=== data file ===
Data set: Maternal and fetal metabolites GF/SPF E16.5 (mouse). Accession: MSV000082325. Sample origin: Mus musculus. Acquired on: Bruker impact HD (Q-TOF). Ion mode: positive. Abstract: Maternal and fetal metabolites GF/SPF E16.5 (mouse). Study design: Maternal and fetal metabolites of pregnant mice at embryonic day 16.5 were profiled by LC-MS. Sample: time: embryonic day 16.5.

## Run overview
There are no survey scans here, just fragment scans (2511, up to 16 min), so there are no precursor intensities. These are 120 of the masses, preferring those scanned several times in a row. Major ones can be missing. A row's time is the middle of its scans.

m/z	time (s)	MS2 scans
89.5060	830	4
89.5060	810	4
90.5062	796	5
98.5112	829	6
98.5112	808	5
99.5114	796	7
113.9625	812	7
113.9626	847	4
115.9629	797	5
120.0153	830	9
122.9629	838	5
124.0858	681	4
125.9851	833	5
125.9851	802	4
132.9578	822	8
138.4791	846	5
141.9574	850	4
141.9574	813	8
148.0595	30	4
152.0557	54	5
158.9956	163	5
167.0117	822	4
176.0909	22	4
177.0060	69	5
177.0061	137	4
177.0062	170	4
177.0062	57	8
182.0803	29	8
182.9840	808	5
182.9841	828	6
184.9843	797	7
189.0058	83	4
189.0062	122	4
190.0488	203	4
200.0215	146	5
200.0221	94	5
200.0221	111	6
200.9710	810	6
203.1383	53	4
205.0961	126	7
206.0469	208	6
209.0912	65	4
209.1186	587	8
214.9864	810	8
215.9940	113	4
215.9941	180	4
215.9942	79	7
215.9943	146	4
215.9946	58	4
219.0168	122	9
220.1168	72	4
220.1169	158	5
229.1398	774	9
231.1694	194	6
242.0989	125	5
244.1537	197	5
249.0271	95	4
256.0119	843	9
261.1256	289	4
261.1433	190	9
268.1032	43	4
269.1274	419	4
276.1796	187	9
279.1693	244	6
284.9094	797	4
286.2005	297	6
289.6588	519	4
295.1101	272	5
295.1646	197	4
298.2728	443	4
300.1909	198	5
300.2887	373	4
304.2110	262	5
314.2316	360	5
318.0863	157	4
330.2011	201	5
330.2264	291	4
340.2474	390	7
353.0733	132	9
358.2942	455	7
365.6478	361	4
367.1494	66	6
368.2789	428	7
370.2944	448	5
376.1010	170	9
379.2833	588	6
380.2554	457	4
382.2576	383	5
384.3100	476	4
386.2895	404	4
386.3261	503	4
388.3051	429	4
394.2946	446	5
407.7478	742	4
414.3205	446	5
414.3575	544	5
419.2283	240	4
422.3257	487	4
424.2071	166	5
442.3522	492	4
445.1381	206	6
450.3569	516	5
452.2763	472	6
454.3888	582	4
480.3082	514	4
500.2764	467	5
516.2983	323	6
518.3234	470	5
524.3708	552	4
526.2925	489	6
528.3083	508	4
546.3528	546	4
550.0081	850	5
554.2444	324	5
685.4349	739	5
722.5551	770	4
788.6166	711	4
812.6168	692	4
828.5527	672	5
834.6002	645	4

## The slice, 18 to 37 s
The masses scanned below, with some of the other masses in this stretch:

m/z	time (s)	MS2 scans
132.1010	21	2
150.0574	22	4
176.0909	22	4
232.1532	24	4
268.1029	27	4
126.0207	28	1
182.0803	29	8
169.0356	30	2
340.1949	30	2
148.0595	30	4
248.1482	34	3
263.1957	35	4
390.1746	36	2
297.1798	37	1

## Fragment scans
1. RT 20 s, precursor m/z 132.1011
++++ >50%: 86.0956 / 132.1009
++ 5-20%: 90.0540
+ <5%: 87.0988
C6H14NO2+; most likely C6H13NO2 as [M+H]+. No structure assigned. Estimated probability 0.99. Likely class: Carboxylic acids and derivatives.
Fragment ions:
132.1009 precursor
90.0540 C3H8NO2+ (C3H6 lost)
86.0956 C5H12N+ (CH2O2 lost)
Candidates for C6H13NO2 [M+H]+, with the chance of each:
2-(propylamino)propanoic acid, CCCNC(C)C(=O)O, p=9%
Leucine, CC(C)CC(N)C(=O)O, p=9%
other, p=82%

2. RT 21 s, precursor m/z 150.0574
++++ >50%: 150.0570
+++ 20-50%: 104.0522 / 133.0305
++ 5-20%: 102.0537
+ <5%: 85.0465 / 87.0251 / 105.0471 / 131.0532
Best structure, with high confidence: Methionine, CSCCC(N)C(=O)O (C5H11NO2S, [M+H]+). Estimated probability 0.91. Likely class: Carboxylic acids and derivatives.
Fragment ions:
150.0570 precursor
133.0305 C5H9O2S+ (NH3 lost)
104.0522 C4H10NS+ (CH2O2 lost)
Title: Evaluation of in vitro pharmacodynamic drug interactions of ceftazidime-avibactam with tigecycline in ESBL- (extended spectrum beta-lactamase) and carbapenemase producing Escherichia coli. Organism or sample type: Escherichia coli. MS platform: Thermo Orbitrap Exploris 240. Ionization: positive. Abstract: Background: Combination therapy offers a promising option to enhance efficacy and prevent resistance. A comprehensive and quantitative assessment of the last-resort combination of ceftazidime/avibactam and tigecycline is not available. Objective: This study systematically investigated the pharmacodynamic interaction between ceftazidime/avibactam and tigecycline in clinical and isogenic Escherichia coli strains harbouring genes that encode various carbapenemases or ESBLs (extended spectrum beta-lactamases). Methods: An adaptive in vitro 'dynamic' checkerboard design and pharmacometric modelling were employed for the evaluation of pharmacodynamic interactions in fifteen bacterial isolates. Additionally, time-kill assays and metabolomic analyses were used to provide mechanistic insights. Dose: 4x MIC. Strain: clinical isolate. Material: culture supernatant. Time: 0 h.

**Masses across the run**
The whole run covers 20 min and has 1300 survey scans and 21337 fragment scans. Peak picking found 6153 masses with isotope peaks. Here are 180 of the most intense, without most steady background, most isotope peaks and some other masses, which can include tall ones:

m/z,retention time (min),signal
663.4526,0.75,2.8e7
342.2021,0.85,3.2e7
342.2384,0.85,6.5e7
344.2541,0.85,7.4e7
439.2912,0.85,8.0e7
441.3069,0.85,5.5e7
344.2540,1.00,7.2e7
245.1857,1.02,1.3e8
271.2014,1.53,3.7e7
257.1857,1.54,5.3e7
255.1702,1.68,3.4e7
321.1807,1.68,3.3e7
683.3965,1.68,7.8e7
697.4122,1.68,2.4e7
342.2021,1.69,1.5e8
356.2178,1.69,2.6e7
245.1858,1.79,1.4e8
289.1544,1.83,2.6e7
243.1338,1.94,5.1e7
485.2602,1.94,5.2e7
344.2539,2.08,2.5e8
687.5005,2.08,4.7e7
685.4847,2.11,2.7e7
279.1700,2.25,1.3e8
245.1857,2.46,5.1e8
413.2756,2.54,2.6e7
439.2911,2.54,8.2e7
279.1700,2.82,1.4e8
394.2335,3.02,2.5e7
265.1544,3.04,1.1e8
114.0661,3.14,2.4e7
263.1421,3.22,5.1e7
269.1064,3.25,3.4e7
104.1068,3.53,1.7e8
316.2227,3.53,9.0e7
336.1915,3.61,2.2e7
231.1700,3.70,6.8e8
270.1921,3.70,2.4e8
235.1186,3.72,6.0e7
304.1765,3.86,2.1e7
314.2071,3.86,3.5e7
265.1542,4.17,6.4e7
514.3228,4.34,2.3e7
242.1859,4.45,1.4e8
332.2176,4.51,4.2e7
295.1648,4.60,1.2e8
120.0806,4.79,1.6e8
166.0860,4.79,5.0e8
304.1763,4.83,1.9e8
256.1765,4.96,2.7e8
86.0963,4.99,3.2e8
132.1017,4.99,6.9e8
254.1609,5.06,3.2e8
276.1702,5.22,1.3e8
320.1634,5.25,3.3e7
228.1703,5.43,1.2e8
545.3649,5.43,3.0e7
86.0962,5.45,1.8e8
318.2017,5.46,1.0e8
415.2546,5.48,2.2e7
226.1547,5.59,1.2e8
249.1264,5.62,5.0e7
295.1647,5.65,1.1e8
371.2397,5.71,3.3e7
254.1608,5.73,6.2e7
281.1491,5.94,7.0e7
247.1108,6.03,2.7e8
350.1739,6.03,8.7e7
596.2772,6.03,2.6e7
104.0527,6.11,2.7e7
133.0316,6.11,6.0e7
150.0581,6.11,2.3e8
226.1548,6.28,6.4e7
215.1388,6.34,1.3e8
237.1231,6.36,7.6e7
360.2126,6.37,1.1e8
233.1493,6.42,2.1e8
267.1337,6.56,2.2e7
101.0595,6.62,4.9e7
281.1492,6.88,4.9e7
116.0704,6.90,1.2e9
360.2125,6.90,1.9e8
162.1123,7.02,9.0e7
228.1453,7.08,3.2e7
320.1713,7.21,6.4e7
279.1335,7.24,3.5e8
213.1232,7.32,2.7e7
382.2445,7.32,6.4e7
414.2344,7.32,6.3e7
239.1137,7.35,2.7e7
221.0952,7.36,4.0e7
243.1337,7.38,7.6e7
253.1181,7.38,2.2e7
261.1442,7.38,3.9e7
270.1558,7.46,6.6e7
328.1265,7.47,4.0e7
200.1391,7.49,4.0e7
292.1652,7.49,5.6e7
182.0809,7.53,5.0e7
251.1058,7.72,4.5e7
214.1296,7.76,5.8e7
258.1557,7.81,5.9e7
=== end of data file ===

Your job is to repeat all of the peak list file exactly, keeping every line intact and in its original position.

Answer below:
Data set: Maternal and fetal metabolites GF/SPF E16.5 (mouse). Accession: MSV000082325. Sample origin: Mus musculus. Acquired on: Bruker impact HD (Q-TOF). Ion mode: positive. Abstract: Maternal and fetal metabolites GF/SPF E16.5 (mouse). Study design: Maternal and fetal metabolites of pregnant mice at embryonic day 16.5 were profiled by LC-MS. Sample: time: embryonic day 16.5.

## Run overview
There are no survey scans here, just fragment scans (2511, up to 16 min), so there are no precursor intensities. These are 120 of the masses, preferring those scanned several times in a row. Major ones can be missing. A row's time is the middle of its scans.

m/z	time (s)	MS2 scans
89.5060	830	4
89.5060	810	4
90.5062	796	5
98.5112	829	6
98.5112	808	5
99.5114	796	7
113.9625	812	7
113.9626	847	4
115.9629	797	5
120.0153	830	9
122.9629	838	5
124.0858	681	4
125.9851	833	5
125.9851	802	4
132.9578	822	8
138.4791	846	5
141.9574	850	4
141.9574	813	8
148.0595	30	4
152.0557	54	5
158.9956	163	5
167.0117	822	4
176.0909	22	4
177.0060	69	5
177.0061	137	4
177.0062	170	4
177.0062	57	8
182.0803	29	8
182.9840	808	5
182.9841	828	6
184.9843	797	7
189.0058	83	4
189.0062	122	4
190.0488	203	4
200.0215	146	5
200.0221	94	5
200.0221	111	6
200.9710	810	6
203.1383	53	4
205.0961	126	7
206.0469	208	6
209.0912	65	4
209.1186	587	8
214.9864	810	8
215.9940	113	4
215.9941	180	4
215.9942	79	7
215.9943	146	4
215.9946	58	4
219.0168	122	9
220.1168	72	4
220.1169	158	5
229.1398	774	9
231.1694	194	6
242.0989	125	5
244.1537	197	5
249.0271	95	4
256.0119	843	9
261.1256	289	4
261.1433	190	9
268.1032	43	4
269.1274	419	4
276.1796	187	9
279.1693	244	6
284.9094	797	4
286.2005	297	6
289.6588	519	4
295.1101	272	5
295.1646	197	4
298.2728	443	4
300.1909	198	5
300.2887	373	4
304.2110	262	5
314.2316	360	5
318.0863	157	4
330.2011	201	5
330.2264	291	4
340.2474	390	7
353.0733	132	9
358.2942	455	7
365.6478	361	4
367.1494	66	6
368.2789	428	7
370.2944	448	5
376.1010	170	9
379.2833	588	6
380.2554	457	4
382.2576	383	5
384.3100	476	4
386.2895	404	4
386.3261	503	4
388.3051	429	4
394.2946	446	5
407.7478	742	4
414.3205	446	5
414.3575	544	5
419.2283	240	4
422.3257	487	4
424.2071	166	5
442.3522	492	4
445.1381	206	6
450.3569	516	5
452.2763	472	6
454.3888	582	4
480.3082	514	4
500.2764	467	5
516.2983	323	6
518.3234	470	5
524.3708	552	4
526.2925	489	6
528.3083	508	4
546.3528	546	4
550.0081	850	5
554.2444	324	5
685.4349	739	5
722.5551	770	4
788.6166	711	4
812.6168	692	4
828.5527	672	5
834.6002	645	4

## The slice, 18 to 37 s
The masses scanned below, with some of the other masses in this stretch:

m/z	time (s)	MS2 scans
132.1010	21	2
150.0574	22	4
176.0909	22	4
232.1532	24	4
268.1029	27	4
126.0207	28	1
182.0803	29	8
169.0356	30	2
340.1949	30	2
148.0595	30	4
248.1482	34	3
263.1957	35	4
390.1746	36	2
297.1798	37	1

## Fragment scans
1. RT 20 s, precursor m/z 132.1011
++++ >50%: 86.0956 / 132.1009
++ 5-20%: 90.0540
+ <5%: 87.0988
C6H14NO2+; most likely C6H13NO2 as [M+H]+. No structure assigned. Estimated probability 0.99. Likely class: Carboxylic acids and derivatives.
Fragment ions:
132.1009 precursor
90.0540 C3H8NO2+ (C3H6 lost)
86.0956 C5H12N+ (CH2O2 lost)
Candidates for C6H13NO2 [M+H]+, with the chance of each:
2-(propylamino)propanoic acid, CCCNC(C)C(=O)O, p=9%
Leucine, CC(C)CC(N)C(=O)O, p=9%
other, p=82%

2. RT 21 s, precursor m/z 150.0574
++++ >50%: 150.0570
+++ 20-50%: 104.0522 / 133.0305
++ 5-20%: 102.0537
+ <5%: 85.0465 / 87.0251 / 105.0471 / 131.0532
Best structure, with high confidence: Methionine, CSCCC(N)C(=O)O (C5H11NO2S, [M+H]+). Estimated probability 0.91. Likely class: Carboxylic acids and derivatives.
Fragment ions:
150.0570 precursor
133.0305 C5H9O2S+ (NH3 lost)
104.0522 C4H10NS+ (CH2O2 lost)
Title: Evaluation of in vitro pharmacodynamic drug interactions of ceftazidime-avibactam with tigecycline in ESBL- (extended spectrum beta-lactamase) and carbapenemase producing Escherichia coli. Organism or sample type: Escherichia coli. MS platform: Thermo Orbitrap Exploris 240. Ionization: positive. Abstract: Background: Combination therapy offers a promising option to enhance efficacy and prevent resistance. A comprehensive and quantitative assessment of the last-resort combination of ceftazidime/avibactam and tigecycline is not available. Objective: This study systematically investigated the pharmacodynamic interaction between ceftazidime/avibactam and tigecycline in clinical and isogenic Escherichia coli strains harbouring genes that encode various carbapenemases or ESBLs (extended spectrum beta-lactamases). Methods: An adaptive in vitro 'dynamic' checkerboard design and pharmacometric modelling were employed for the evaluation of pharmacodynamic interactions in fifteen bacterial isolates. Additionally, time-kill assays and metabolomic analyses were used to provide mechanistic insights. Dose: 4x MIC. Strain: clinical isolate. Material: culture supernatant. Time: 0 h.

**Masses across the run**
The whole run covers 20 min and has 1300 survey scans and 21337 fragment scans. Peak picking found 6153 masses with isotope peaks. Here are 180 of the most intense, without most steady background, most isotope peaks and some other masses, which can include tall ones:

m/z,retention time (min),signal
663.4526,0.75,2.8e7
342.2021,0.85,3.2e7
342.2384,0.85,6.5e7
344.2541,0.85,7.4e7
439.2912,0.85,8.0e7
441.3069,0.85,5.5e7
344.2540,1.00,7.2e7
245.1857,1.02,1.3e8
271.2014,1.53,3.7e7
257.1857,1.54,5.3e7
255.1702,1.68,3.4e7
321.1807,1.68,3.3e7
683.3965,1.68,7.8e7
697.4122,1.68,2.4e7
342.2021,1.69,1.5e8
356.2178,1.69,2.6e7
245.1858,1.79,1.4e8
289.1544,1.83,2.6e7
243.1338,1.94,5.1e7
485.2602,1.94,5.2e7
344.2539,2.08,2.5e8
687.5005,2.08,4.7e7
685.4847,2.11,2.7e7
279.1700,2.25,1.3e8
245.1857,2.46,5.1e8
413.2756,2.54,2.6e7
439.2911,2.54,8.2e7
279.1700,2.82,1.4e8
394.2335,3.02,2.5e7
265.1544,3.04,1.1e8
114.0661,3.14,2.4e7
263.1421,3.22,5.1e7
269.1064,3.25,3.4e7
104.1068,3.53,1.7e8
316.2227,3.53,9.0e7
336.1915,3.61,2.2e7
231.1700,3.70,6.8e8
270.1921,3.70,2.4e8
235.1186,3.72,6.0e7
304.1765,3.86,2.1e7
314.2071,3.86,3.5e7
265.1542,4.17,6.4e7
514.3228,4.34,2.3e7
242.1859,4.45,1.4e8
332.2176,4.51,4.2e7
295.1648,4.60,1.2e8
120.0806,4.79,1.6e8
166.0860,4.79,5.0e8
304.1763,4.83,1.9e8
256.1765,4.96,2.7e8
86.0963,4.99,3.2e8
132.1017,4.99,6.9e8
254.1609,5.06,3.2e8
276.1702,5.22,1.3e8
320.1634,5.25,3.3e7
228.1703,5.43,1.2e8
545.3649,5.43,3.0e7
86.0962,5.45,1.8e8
318.2017,5.46,1.0e8
415.2546,5.48,2.2e7
226.1547,5.59,1.2e8
249.1264,5.62,5.0e7
295.1647,5.65,1.1e8
371.2397,5.71,3.3e7
254.1608,5.73,6.2e7
281.1491,5.94,7.0e7
247.1108,6.03,2.7e8
350.1739,6.03,8.7e7
596.2772,6.03,2.6e7
104.0527,6.11,2.7e7
133.0316,6.11,6.0e7
150.0581,6.11,2.3e8
226.1548,6.28,6.4e7
215.1388,6.34,1.3e8
237.1231,6.36,7.6e7
360.2126,6.37,1.1e8
233.1493,6.42,2.1e8
267.1337,6.56,2.2e7
101.0595,6.62,4.9e7
281.1492,6.88,4.9e7
116.0704,6.90,1.2e9
360.2125,6.90,1.9e8
162.1123,7.02,9.0e7
228.1453,7.08,3.2e7
320.1713,7.21,6.4e7
279.1335,7.24,3.5e8
213.1232,7.32,2.7e7
382.2445,7.32,6.4e7
414.2344,7.32,6.3e7
239.1137,7.35,2.7e7
221.0952,7.36,4.0e7
243.1337,7.38,7.6e7
253.1181,7.38,2.2e7
261.1442,7.38,3.9e7
270.1558,7.46,6.6e7
328.1265,7.47,4.0e7
200.1391,7.49,4.0e7
292.1652,7.49,5.6e7
182.0809,7.53,5.0e7
251.1058,7.72,4.5e7
214.1296,7.76,5.8e7
258.1557,7.81,5.9e7